On December 21, 1419, the future Charles VII set off for Languedoc where he intended to be recognised as regent by the towns he would pass through and by lords and people of high office. Several wagons and some 40 horses assigned to various offices of his household followed the Dauphin on his journey. He covered 1,443 kilometres in 169 days, making 38 stops. We have details of the various stages of his journey: Bourges (starting point), Moulins (December 28th), Roanne, Lyon (January 22nd-February 5th), Vienne (February 9th), Brioude, Rodez, Albi (February 27-28th), Toulouse (March 1st), Carcassonne (March 15-25th), Béziers, Montpellier, Nîmes (April 4th), Villeneuve d’Avignon (April 18th), Pont-Saint-Esprit (May 2nd), Le Puy (May 14/17th), Brioude, Clermont (May 22/27th) and Poitiers (June 8th).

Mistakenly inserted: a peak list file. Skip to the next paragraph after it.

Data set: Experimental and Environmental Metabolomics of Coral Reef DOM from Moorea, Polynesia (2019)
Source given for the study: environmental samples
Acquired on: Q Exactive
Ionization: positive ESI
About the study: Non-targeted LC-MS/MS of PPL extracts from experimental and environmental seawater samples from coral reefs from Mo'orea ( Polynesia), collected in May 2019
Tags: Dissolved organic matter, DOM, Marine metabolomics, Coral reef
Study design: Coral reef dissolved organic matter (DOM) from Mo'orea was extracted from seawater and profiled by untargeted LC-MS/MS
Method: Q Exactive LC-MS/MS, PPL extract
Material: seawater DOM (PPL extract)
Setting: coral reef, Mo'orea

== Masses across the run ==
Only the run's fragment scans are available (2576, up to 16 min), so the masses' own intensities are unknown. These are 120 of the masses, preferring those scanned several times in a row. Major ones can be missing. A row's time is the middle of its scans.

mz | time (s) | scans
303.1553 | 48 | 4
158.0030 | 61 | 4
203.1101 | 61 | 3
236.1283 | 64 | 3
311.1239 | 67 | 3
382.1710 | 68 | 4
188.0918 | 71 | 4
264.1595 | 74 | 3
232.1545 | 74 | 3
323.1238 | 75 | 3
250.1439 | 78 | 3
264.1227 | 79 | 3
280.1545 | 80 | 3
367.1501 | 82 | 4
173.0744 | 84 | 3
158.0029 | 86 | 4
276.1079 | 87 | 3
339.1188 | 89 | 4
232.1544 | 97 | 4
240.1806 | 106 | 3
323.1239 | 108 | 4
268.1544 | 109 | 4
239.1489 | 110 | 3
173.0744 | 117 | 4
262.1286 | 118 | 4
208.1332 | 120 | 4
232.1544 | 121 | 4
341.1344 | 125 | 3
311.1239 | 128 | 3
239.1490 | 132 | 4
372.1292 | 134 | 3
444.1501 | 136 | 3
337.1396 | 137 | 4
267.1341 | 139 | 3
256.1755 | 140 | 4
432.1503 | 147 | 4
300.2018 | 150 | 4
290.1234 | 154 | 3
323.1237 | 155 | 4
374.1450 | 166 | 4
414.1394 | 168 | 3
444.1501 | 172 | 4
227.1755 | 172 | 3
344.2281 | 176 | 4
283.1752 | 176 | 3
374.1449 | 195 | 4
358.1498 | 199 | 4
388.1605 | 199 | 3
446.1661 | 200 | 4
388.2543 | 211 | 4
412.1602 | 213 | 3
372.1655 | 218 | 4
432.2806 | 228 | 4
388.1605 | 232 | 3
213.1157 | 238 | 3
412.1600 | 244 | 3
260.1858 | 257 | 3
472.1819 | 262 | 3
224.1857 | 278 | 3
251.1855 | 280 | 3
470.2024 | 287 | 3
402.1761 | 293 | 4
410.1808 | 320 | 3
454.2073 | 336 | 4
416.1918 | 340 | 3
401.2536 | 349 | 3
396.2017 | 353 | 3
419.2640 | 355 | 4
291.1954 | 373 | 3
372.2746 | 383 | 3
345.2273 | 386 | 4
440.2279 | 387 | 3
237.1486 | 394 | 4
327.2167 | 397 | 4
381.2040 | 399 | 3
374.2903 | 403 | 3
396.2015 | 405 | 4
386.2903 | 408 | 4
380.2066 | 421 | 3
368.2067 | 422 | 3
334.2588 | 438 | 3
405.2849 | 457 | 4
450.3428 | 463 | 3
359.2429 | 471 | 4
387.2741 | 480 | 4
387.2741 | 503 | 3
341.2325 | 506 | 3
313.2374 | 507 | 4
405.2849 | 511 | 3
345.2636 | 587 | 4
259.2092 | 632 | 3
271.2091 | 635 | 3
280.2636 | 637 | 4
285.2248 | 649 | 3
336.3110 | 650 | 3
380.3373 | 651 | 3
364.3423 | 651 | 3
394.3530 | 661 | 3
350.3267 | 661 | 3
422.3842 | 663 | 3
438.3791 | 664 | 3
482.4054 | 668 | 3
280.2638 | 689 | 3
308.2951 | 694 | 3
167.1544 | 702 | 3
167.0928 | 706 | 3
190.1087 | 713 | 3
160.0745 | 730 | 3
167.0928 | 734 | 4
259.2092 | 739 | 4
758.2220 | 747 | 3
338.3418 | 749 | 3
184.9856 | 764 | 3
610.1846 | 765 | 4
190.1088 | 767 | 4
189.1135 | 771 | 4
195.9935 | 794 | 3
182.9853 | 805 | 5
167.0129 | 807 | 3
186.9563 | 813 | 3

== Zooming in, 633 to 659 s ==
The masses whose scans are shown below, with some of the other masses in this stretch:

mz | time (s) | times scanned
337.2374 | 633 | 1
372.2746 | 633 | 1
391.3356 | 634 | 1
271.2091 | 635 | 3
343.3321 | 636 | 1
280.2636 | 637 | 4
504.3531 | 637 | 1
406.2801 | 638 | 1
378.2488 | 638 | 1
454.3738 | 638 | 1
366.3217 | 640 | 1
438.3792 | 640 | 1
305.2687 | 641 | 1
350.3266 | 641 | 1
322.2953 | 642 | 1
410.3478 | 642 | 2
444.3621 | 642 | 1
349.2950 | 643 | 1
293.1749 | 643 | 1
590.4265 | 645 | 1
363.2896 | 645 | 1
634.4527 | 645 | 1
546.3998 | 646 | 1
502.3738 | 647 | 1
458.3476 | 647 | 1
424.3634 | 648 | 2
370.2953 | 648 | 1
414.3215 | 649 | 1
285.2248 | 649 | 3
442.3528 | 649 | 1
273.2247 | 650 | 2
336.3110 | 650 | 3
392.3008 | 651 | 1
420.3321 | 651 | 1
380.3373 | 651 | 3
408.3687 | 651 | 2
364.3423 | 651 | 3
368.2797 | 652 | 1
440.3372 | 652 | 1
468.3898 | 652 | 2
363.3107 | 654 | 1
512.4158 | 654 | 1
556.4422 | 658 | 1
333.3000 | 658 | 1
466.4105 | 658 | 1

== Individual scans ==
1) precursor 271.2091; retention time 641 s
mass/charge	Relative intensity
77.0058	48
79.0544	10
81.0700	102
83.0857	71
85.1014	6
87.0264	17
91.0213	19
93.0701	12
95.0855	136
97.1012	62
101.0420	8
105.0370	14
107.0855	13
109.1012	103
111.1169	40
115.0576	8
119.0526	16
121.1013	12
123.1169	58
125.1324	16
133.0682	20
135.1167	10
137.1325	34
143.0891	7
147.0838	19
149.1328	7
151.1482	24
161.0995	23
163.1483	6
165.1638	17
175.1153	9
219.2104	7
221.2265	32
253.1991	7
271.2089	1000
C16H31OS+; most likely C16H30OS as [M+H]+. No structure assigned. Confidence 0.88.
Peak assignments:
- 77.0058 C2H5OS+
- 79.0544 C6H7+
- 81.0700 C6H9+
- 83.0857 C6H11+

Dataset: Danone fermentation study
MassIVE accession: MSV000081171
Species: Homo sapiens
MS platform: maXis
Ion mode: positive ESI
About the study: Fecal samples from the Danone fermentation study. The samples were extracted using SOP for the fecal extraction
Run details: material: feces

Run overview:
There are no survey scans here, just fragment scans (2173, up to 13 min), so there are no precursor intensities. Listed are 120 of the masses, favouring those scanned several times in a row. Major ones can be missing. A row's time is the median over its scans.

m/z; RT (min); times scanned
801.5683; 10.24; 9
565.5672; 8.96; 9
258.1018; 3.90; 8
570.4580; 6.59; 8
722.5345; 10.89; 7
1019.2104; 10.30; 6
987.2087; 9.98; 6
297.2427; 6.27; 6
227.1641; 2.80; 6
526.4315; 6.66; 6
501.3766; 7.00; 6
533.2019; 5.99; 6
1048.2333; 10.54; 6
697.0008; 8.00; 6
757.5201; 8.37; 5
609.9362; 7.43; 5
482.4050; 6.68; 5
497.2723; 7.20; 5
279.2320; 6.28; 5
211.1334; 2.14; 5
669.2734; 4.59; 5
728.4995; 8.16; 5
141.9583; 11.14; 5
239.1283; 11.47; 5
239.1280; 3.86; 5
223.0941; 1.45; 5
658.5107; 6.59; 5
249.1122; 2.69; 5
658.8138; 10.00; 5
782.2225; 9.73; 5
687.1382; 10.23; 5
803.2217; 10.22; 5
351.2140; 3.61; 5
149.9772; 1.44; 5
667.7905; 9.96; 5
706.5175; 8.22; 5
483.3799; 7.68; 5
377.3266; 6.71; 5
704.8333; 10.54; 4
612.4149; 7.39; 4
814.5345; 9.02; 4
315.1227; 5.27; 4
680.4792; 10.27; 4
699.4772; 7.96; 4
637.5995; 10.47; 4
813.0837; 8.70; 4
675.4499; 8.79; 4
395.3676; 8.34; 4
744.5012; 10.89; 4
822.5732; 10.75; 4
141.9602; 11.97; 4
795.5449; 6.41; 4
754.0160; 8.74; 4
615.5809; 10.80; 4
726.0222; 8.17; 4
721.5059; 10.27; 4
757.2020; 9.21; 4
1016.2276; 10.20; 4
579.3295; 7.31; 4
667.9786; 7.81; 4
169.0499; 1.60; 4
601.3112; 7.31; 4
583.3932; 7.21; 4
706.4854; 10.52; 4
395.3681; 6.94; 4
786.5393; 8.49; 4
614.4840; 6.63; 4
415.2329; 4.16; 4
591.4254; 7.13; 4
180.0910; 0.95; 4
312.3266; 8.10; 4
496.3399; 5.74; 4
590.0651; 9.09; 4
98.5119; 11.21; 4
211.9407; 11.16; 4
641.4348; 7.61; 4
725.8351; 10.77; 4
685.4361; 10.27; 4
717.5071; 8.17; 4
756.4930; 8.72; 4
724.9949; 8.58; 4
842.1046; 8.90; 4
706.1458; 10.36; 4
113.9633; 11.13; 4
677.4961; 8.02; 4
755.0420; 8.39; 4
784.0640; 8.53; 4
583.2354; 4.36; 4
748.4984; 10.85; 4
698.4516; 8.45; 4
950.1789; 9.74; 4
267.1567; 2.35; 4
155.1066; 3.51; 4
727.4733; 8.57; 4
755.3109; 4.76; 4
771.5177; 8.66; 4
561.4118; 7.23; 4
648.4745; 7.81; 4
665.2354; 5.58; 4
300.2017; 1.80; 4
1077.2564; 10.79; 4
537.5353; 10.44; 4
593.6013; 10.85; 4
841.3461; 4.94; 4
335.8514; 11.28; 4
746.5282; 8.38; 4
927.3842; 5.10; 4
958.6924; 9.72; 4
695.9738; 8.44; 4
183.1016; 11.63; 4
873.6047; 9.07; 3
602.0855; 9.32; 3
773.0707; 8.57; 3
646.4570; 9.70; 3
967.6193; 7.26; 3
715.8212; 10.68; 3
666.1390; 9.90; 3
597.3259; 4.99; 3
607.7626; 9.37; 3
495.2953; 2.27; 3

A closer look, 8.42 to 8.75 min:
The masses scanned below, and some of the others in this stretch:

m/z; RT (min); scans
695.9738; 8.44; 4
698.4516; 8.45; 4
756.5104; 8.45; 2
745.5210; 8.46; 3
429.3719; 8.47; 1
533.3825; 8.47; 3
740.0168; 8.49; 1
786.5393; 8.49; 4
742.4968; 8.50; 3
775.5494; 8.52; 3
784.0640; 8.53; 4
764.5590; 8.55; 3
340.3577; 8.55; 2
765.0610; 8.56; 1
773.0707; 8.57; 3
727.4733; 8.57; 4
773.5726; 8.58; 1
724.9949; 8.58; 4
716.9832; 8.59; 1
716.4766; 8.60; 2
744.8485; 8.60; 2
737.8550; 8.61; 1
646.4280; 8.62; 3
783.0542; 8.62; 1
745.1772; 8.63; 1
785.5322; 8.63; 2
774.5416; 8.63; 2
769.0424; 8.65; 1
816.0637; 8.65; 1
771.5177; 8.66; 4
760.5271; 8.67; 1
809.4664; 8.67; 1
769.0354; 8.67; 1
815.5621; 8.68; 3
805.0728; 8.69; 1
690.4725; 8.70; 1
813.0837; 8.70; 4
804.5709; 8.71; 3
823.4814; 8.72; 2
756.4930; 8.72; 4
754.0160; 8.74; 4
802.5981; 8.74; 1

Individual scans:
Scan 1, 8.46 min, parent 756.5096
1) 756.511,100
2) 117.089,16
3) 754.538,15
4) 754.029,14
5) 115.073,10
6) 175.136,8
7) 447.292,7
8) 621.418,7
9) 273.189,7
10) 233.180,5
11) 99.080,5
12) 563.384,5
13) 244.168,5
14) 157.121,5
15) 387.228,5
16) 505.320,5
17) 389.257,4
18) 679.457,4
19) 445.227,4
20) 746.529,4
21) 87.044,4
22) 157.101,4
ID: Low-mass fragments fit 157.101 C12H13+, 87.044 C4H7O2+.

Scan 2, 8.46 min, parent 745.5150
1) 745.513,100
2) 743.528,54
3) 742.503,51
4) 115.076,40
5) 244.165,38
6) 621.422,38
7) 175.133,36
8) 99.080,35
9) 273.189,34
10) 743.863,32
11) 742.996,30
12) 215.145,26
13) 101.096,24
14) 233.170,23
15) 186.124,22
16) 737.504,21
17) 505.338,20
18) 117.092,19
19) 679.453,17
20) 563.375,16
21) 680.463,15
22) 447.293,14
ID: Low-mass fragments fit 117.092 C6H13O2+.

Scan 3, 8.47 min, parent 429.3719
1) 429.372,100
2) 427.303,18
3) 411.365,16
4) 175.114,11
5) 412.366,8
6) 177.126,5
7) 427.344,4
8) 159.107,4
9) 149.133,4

During this first major trip, Charles managed to get his subjects to rally round him through coercion or by offering concessions. Therefore this tour was all about securing his hold over the land. He created strong institutions and installed reliable men – those able to govern regions to which he would not return. This progress enabled him to literally build the Kingdom of Bourges, a region that had remained faithful against “English France”.


Martial d’Auvergne, “Charles VII and Lords”, Vigils of Charles VII, 1484-1485, French 5054, folio 224. © BnF.